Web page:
I find the first application to be the funnier one, by far. It also raises plenty of software engineering open problems, about dynamic parsers, macro composition, hygiene, multiple views of a same object, etc. However, it remains a niche within a niche. Yet the later application, static source analysis and transformation, has a much wider potential audience. Java IDEs have transformed the expectations of many developers; we now expect lot of intelligence and assistance from and IDE, and it requires a deep static understanding of the programs being written. This is very tricky with dynamic languages such as Lua: with Java, you spend tremendous amounts of time making your program intelligible to the type system, with declarations, adapters, interface implementations etc. All this tedious bookkeeping is reused by the IDE to understand your programs. Dynamic languages free you from all this, but that leaves the IDE mostly clueless. So without statically checked types, either your IDE can know and do very little about your programs, or it has to make wild guesses based on heuristics ("heuristics" being an euphemism for "algorithmic-like thingy which sometimes fails, without even realizing how badly it failed"). The incentive to have those heuristics for Lua manipulations written in Lua, and easily modified, is huge: you want Lua hackers to tweak their own heuristics, in the language they all know--Lua. If they need to learn Eclipse, DLTK, XText, your own Lua framework, and possibly Java to describe their peculiar way of declaring a module, they simply won't: they'll keep using the IDE as a Notepad with syntax highlight. Providing a better IDE support Here comes the Metalua-based solution: interface your IDE with Metalua; let the latter tell the former what the code means, and perform any refactoring asked by the user. If Metalua is usable enough for your above-average-but-not-quite-a-wizard Lua hacker, then you can expect interesting things to happen. I believe such interesting things are indeed about to happen:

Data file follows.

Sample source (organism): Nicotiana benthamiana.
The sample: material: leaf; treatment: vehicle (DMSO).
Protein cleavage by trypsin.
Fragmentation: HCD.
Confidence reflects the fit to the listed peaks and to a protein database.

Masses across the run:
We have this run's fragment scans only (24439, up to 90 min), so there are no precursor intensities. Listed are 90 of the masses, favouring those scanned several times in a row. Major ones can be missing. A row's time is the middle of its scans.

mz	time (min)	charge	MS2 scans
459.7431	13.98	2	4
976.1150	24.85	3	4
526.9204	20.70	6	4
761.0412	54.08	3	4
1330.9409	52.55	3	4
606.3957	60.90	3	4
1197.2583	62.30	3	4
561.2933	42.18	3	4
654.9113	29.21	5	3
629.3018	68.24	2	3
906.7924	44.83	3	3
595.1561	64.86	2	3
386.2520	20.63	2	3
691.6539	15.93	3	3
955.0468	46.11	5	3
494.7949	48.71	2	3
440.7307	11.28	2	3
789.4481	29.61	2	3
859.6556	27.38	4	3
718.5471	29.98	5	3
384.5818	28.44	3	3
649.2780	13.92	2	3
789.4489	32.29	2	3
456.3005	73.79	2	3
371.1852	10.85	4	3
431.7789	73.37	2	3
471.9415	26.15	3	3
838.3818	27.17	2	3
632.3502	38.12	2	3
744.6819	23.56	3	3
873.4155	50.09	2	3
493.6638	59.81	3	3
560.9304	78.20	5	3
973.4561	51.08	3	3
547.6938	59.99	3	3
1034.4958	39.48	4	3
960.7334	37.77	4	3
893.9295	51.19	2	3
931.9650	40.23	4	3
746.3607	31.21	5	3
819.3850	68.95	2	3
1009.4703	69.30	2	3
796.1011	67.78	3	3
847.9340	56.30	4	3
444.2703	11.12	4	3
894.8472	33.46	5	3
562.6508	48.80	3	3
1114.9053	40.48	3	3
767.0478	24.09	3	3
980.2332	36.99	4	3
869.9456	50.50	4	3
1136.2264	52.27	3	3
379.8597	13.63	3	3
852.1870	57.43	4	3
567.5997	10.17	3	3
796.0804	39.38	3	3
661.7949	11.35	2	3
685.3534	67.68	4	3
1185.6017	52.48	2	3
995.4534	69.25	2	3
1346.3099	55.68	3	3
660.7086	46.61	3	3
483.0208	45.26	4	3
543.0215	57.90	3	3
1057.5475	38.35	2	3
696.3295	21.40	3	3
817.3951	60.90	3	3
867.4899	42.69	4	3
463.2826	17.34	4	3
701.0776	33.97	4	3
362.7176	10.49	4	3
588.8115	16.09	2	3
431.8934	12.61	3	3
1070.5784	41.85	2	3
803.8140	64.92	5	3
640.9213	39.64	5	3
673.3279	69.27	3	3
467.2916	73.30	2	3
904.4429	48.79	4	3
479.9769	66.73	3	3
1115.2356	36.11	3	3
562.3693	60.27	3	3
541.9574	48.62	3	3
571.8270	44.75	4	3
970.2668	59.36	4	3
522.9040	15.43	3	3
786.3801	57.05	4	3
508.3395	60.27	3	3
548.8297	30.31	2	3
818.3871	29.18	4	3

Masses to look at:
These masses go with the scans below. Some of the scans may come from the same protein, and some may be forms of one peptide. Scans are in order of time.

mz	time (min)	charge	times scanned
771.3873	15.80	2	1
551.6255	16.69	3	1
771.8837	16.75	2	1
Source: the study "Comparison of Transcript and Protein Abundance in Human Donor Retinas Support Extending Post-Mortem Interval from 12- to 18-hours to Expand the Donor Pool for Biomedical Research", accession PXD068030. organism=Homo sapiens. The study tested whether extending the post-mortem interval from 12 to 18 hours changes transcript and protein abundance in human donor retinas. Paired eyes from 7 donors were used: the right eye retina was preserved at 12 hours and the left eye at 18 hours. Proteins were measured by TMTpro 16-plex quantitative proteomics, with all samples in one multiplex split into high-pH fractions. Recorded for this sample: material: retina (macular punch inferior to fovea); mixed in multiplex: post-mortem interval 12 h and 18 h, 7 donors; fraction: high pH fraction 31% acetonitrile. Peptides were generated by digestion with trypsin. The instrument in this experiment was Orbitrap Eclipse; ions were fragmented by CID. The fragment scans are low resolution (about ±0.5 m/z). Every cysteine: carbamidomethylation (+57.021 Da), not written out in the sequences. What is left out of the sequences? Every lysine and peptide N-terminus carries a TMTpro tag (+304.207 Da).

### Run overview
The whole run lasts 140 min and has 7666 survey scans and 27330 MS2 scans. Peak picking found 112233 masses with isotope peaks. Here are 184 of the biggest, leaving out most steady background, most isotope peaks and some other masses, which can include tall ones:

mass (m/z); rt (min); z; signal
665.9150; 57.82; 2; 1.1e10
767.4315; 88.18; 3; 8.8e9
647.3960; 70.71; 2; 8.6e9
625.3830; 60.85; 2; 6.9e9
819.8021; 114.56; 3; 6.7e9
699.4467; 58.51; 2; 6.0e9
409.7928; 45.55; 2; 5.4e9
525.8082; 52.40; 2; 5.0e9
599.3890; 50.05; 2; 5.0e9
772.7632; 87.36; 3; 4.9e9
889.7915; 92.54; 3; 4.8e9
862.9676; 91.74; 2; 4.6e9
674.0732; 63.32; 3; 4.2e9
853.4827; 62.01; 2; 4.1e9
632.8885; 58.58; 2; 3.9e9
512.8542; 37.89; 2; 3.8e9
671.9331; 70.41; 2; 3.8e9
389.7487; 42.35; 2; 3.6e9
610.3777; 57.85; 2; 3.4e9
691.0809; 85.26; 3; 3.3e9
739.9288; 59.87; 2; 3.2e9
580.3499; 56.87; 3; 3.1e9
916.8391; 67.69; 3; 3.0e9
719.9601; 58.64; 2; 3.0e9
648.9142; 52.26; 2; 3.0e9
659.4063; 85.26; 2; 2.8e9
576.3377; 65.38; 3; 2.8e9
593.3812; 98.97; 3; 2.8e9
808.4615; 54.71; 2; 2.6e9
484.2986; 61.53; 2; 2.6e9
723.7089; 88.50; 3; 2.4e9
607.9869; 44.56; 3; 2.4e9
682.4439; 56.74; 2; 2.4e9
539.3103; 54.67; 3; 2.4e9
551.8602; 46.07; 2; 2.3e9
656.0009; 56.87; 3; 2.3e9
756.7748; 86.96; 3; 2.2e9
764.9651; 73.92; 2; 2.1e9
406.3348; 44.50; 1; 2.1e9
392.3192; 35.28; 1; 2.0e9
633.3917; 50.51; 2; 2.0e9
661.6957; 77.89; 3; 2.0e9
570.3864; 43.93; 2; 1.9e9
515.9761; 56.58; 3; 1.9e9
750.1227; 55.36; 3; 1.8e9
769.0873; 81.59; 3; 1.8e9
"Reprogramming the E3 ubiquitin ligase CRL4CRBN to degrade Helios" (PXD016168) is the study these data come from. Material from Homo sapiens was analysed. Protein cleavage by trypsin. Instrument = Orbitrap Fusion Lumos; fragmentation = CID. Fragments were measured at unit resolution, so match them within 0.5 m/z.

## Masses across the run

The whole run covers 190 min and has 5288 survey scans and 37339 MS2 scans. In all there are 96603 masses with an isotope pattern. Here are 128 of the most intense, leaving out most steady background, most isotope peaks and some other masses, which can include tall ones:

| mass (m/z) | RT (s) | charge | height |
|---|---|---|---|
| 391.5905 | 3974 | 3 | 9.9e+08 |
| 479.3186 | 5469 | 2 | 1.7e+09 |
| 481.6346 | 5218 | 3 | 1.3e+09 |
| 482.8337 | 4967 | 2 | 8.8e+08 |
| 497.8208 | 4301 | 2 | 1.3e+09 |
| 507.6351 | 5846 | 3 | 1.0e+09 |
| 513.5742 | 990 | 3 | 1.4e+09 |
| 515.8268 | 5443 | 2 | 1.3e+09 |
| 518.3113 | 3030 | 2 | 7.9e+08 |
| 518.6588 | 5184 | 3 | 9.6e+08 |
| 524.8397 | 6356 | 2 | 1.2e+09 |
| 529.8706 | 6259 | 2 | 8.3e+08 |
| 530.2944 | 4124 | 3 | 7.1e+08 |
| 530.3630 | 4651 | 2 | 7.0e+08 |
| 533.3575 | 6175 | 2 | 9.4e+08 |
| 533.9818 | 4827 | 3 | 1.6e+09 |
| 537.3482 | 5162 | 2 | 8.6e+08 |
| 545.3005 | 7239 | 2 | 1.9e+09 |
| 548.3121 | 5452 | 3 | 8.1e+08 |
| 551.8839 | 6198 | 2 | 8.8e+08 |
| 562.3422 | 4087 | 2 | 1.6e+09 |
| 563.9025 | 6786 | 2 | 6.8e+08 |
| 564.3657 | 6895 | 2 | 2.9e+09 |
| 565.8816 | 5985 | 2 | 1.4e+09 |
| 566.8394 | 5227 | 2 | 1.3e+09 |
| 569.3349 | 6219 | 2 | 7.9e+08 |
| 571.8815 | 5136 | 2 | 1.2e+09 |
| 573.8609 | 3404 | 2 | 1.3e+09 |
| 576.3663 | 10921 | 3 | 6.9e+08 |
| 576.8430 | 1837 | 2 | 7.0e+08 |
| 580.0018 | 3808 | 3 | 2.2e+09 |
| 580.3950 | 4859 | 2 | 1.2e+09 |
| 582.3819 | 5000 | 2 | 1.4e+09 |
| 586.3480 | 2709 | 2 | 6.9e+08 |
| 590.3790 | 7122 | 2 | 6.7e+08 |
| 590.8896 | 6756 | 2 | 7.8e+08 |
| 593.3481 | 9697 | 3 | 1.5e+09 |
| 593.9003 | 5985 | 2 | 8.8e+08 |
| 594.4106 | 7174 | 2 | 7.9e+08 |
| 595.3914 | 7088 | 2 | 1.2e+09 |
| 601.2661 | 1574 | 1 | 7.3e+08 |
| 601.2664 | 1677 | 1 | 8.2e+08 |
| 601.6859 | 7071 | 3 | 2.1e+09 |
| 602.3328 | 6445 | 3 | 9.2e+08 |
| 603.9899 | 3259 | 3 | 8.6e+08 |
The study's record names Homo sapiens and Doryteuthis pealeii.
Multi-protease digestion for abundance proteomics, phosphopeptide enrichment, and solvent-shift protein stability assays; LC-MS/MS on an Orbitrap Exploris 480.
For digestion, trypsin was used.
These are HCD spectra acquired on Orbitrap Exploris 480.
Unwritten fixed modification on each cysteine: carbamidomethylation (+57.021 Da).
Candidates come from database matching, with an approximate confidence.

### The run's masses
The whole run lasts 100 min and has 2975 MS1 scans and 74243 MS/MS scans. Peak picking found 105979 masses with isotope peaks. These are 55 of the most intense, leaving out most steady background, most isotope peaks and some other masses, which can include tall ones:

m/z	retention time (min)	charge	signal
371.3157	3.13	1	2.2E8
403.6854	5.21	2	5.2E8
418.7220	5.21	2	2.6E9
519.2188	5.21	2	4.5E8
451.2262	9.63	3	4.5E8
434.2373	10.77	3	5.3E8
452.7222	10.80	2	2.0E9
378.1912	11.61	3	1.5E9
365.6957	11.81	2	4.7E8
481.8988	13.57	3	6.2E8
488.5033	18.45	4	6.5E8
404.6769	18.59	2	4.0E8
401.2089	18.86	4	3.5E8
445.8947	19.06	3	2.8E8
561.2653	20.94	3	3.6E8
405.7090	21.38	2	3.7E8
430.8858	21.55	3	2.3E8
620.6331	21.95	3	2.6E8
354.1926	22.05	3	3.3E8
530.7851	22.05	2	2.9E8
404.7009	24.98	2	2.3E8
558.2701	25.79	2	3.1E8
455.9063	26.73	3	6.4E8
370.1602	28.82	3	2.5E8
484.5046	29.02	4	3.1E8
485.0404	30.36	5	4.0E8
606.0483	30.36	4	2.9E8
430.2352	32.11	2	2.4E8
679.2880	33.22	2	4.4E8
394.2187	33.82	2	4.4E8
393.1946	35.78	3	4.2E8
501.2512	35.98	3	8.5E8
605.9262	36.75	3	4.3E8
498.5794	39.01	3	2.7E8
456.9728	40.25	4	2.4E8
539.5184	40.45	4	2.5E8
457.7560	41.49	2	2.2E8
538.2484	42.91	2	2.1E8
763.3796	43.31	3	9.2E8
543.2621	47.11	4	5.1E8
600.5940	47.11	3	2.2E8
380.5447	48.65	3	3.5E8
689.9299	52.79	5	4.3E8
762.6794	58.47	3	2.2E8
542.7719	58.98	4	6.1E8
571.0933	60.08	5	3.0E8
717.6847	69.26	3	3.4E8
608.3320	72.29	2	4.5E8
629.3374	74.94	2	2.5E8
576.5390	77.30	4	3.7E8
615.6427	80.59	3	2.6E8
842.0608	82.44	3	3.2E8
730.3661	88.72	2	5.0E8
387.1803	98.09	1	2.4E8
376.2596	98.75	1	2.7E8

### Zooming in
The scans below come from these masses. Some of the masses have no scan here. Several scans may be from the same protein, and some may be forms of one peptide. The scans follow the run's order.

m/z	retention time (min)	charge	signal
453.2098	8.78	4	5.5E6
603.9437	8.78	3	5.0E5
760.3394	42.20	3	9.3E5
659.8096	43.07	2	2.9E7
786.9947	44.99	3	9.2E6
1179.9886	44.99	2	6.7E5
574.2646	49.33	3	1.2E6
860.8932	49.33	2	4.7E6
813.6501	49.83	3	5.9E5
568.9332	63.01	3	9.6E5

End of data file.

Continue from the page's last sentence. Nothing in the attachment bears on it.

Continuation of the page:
• my company is about to release a Lua support plugin for Eclipse, based on Metalua, as part of the wider Eclipse project Koneki.
  • I'm working on making Metalua more accessible for source-to-source analysis and transformation.
Metalua makes Lua source file manipulations easier, by turning them into AST. unfortunately, visiting and modifying these trees is still a bit tedious. Moreover, such trees are easy to compile into bytecode, but not to convert back into proper source code. Of course, transforming an AST into a syntactically valid source code is trivial, and Metalua does this. But when an AST has been generated from a source file, modified, and redumped, you want the resulting file to keep as much of the original formatting as possible: comments, spaces, line jumps, syntax sugar etc. You'd also like this happen automatically: AST are supposed to be easy to parse; if keeping all the formatting details accurate is a chore, AST lose most of their appeal.
The two needs identified for IDE support are therefore:
  • a robust, readable, intuitive tree visitor library;
  • a robust "source -> AST -> refactored AST -> back to source" round-trip converter.
I'm currently focusing on the first points, although I think I've also got a rather elegant solution fo the second one. It's called TreeQuery, it's inspired by declarative tree visitors such as XPath or jQuery, and it defines a robust and readable Domain-Specific Language in Lua. It will be the subject of my next post.